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Eicosanoid biosynthesis: getting the full picture

Lipidomics Gateway (28 March 2012) [doi:10.1038/lipidmaps.2012.9]

Quantification at the protein level of the changes in eicosanoid biosynthetic enzymes induced by Toll-like receptor-4 signalling adds to the existing metabolomic and genomic analyses to complete the full overview of the eicosanoid pathway.

Macmillan Australia

A fully-integrated genomic, proteomic and metabolomic analysis of the eicosanoid biochemical pathway in RAW 264.7 macrophages is now complete following the profiling of the abundance of proteins involved in the biosynthesis of these bioactive lipid mediators carried out by Sabidó et al.

Eicosanoids, which have important functions in cell signalling and inflammation, are derived from arachidonic acid through a number of biosynthetic pathways. In the present study, the results of which complement transcriptomic and metabolite fluxomic data obtained previously by the same group, multiple reaction monitoring (MRM) was used to analyze changes in the levels of eicosanoid biosynthetic proteins. The MRM approach enables specific peptides of interest to be detected from within a sample by mass spectrometry, thereby facilitating their quantification. Sabidó et al. began by developing MRM assays for 79 proteins involved in eicosanoid biosynthesis; assays for a further 2 proteins could not be developed. In itself, this spectral library provides a valuable tool for the rapid quantification of multiple eicosanoid-related proteins in response to different conditions.

The researchers used these assays to study the effect of Kdo2-lipid A (KLA), an agonist of Toll-like receptor 4 (TLR-4), on the eicosanoid-related proteome. They were able to detect and quantify 29 proteins involved in eicosanoid biosynthesis in extracts prepared from macrophages at regular time points over a 24-hour period following KLA treatment; 18 of these proteins showed significant changes in abundance.

Confirming the importance of cyclooxygenase-2 (COX-2) in the macrophage inflammatory response to KLA, levels of this enzyme, which catalyzes the rate-limiting step in prostaglandin biosynthesis, increased over 32-fold compared to basal levels 8–24 hours following treatment, reflecting previously reported changes in COX-2 transcript levels. Furthermore, the abundance of several enzymes involved in prostaglandin breakdown was decreased. By contrast, protein levels of leukotriene A4 hydrolase and other enzymes of the leukotriene biosynthetic pathway decreased, consistent with previous reports that TLR-4 agonists do not induce the formation of leukotrienes. Notably, the proteomic data did not always correlate with the transcriptomic data, emphasizing the importance of measuring protein levels and highlighting the existence of mechanisms that operate in addition to transcription to regulate eicosanoid synthesis.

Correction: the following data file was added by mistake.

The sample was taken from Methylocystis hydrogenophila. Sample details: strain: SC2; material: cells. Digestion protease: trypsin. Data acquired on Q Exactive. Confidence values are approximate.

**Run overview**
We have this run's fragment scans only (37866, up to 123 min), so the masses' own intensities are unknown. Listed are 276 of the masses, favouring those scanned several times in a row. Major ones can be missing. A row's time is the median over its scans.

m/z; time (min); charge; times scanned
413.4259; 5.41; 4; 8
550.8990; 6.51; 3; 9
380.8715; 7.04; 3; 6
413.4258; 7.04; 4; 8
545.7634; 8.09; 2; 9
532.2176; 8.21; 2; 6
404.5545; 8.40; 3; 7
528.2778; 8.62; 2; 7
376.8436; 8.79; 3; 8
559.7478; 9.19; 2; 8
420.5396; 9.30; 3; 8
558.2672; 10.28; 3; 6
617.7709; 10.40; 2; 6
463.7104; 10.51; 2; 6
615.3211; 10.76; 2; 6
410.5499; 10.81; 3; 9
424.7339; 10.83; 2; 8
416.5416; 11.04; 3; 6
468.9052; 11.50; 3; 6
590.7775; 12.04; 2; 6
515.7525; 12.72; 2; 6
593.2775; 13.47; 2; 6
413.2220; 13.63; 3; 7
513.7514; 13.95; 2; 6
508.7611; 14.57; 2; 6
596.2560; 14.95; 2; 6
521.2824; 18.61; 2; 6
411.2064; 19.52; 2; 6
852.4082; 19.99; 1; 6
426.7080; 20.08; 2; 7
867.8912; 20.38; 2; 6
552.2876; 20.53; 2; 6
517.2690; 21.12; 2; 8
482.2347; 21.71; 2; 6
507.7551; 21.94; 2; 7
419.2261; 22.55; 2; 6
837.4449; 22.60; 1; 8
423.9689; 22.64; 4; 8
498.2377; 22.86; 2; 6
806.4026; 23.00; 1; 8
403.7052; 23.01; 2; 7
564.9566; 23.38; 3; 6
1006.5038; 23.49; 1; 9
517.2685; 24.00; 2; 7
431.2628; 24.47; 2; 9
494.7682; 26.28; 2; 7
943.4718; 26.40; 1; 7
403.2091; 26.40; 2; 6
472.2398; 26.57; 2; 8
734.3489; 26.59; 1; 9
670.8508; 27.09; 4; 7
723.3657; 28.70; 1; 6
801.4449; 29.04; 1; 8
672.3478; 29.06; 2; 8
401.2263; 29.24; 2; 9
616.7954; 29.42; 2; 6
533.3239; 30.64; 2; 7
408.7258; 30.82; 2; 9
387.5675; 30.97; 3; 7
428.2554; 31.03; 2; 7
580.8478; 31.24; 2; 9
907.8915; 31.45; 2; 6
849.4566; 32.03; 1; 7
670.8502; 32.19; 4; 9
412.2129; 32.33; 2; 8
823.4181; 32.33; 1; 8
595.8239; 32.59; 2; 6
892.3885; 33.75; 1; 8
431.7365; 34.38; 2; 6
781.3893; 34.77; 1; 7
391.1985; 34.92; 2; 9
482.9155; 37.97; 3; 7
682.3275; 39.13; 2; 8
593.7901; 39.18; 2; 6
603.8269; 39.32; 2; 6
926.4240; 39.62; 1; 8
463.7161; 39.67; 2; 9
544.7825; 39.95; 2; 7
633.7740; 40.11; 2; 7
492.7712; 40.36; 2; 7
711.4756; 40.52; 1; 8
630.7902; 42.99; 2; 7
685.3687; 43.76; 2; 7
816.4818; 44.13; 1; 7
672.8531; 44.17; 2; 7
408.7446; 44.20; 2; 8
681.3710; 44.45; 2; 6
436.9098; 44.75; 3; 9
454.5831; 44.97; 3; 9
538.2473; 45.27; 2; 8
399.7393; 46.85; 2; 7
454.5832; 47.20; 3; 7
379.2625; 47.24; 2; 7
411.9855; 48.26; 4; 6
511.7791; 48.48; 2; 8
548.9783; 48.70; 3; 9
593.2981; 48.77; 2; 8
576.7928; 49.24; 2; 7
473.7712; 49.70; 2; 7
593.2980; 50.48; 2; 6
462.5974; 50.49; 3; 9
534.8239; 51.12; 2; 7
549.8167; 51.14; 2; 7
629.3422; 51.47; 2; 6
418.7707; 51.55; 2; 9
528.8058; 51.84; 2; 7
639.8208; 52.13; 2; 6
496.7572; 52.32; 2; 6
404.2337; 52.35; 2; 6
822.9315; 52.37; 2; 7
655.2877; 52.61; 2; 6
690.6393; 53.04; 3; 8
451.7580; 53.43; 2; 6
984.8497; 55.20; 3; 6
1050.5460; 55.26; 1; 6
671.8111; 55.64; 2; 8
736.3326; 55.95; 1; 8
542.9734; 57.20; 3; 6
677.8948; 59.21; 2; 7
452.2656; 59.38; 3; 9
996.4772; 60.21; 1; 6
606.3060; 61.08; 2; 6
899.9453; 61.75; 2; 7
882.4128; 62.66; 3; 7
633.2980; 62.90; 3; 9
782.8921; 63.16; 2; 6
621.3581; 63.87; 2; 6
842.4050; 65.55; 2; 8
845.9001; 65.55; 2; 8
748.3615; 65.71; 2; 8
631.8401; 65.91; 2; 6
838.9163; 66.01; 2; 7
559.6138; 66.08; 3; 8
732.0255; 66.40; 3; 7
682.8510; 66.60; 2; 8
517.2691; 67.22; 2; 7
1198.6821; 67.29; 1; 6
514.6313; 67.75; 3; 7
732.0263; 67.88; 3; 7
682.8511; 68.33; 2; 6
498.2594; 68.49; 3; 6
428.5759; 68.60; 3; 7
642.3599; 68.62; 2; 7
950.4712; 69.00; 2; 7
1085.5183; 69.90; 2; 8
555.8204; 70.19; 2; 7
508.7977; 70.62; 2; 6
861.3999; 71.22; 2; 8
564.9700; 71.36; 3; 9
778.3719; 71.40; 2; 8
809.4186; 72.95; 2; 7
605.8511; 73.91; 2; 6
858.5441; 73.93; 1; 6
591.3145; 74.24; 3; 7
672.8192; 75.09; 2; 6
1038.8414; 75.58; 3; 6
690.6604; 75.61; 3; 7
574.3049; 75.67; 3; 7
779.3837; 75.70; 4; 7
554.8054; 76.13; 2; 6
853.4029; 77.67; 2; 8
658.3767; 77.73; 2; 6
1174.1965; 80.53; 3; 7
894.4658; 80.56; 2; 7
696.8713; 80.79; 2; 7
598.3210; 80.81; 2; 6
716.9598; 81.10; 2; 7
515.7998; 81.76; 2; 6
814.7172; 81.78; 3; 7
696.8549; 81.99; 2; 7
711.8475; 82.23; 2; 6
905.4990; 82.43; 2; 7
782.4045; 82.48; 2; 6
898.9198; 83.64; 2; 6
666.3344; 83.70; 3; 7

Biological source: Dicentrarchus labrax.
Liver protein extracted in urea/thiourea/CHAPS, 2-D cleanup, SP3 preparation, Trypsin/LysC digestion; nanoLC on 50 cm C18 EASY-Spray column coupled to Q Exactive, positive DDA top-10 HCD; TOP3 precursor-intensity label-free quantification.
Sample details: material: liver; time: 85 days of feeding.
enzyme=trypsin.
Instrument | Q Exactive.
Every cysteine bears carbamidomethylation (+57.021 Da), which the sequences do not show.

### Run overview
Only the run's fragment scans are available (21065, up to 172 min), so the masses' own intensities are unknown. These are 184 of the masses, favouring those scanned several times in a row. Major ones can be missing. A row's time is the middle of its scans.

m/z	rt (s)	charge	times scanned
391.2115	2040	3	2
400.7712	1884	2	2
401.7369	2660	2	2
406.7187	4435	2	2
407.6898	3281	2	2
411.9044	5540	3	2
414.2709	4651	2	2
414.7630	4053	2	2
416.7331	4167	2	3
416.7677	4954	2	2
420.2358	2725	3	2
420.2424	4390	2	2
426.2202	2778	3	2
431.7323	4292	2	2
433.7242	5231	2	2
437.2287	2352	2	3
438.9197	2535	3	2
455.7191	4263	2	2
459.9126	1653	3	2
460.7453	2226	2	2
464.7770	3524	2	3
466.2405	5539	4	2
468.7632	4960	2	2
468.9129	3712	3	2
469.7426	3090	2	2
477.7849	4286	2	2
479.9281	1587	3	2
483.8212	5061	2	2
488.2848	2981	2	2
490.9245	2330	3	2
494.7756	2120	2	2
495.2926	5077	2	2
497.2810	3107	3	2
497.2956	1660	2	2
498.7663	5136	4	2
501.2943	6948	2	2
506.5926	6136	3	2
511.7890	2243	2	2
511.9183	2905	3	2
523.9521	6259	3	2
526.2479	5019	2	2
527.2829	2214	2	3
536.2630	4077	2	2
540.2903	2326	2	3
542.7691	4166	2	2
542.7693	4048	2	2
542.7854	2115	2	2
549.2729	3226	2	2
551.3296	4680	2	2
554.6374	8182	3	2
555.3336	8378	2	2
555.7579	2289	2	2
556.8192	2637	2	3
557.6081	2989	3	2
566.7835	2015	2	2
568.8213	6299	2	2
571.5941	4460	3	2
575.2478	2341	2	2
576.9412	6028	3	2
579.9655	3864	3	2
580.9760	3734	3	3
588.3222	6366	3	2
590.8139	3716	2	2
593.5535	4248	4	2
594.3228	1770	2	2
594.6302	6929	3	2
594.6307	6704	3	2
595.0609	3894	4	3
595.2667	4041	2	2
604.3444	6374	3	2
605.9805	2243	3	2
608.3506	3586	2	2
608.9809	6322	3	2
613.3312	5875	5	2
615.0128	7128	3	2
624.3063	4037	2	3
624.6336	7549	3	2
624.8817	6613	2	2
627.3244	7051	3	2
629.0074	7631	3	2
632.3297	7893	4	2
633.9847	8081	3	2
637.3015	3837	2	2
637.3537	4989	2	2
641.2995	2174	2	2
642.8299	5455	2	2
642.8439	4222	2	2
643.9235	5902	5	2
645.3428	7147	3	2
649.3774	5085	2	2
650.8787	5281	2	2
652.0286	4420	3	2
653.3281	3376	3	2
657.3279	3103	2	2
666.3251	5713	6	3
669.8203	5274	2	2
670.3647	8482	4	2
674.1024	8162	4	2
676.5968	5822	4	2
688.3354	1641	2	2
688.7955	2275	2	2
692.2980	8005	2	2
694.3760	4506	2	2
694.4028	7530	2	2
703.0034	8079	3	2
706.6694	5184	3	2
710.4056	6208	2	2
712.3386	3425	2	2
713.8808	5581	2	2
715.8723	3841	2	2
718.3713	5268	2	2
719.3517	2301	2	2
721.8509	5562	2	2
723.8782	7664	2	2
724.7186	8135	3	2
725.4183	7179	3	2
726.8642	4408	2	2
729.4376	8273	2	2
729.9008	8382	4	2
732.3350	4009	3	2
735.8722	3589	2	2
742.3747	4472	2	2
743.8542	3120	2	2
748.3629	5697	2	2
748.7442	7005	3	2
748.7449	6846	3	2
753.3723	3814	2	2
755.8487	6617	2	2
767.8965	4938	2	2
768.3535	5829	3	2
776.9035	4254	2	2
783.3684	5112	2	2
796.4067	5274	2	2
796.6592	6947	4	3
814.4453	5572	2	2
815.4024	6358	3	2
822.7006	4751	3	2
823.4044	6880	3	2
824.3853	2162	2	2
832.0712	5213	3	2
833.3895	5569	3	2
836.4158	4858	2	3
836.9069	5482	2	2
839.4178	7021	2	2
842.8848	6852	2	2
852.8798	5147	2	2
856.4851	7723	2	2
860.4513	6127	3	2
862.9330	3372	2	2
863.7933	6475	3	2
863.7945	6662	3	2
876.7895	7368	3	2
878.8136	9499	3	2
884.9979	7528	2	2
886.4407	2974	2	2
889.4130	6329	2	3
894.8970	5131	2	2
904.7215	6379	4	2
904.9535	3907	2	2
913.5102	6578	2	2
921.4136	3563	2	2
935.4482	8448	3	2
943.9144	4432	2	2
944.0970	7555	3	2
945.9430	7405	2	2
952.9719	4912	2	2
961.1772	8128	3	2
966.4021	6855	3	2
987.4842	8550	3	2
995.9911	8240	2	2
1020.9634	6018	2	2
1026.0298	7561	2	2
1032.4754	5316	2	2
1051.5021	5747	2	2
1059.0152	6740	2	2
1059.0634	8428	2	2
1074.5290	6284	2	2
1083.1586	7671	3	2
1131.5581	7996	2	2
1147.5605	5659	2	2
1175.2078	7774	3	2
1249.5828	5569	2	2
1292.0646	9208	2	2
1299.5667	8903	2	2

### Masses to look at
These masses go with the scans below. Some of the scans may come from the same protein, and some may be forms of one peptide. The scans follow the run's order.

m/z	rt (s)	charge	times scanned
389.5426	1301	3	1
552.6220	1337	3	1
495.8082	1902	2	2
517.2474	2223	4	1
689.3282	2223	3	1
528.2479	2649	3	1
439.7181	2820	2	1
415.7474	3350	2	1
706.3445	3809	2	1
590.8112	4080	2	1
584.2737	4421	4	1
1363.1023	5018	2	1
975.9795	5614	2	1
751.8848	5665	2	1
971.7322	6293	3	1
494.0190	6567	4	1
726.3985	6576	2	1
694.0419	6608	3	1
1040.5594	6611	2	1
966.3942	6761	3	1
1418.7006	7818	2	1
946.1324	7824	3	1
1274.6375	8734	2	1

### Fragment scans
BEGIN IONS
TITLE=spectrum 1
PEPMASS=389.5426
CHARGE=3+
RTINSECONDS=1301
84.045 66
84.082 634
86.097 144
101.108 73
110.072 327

Sabidó et al. subsequently investigated the effect on the eicosanoid-related proteome of priming the cells for ATP-gated-receptor-mediated calcium influx and consequent inflammation. The combined stimulation of macrophages using KLA and ATP induced significant changes, many of which were similar to those reported in response to KLA only, in 19 proteins. In some cases, eicosanoid biosynthetic enzymes that were largely unresponsive to KLA alone showed a considerable increase or decrease in abundance when ATP was added. By contrast, other enzymes were not significantly affected. Notably, however, the double stimulation induced a stronger and more sustained effect on prostaglandin biosynthetic enzymes, such as COX-2.

Overall, when considered together with metabolomic and transcriptomic data generated previously under the same experimental conditions, these proteomic data provide a full picture of the eicosanoid pathway in macrophages, thereby also offering valuable insight into the function of these immune cells.

Katrin Legg

- Copyright © 2012 Nature Publishing Group, a division of Macmillan Publishers Limited; used with permission



  1. Sabidó, E. et al. Targeted proteomics of the eicosanoid biosynthetic pathway completes an integrated genomics–proteomics–metabolomics picture of cellular metabolism.

    Mol. Cell. Proteomics (23 February 2012). doi:10.1074/mcp.M111.014746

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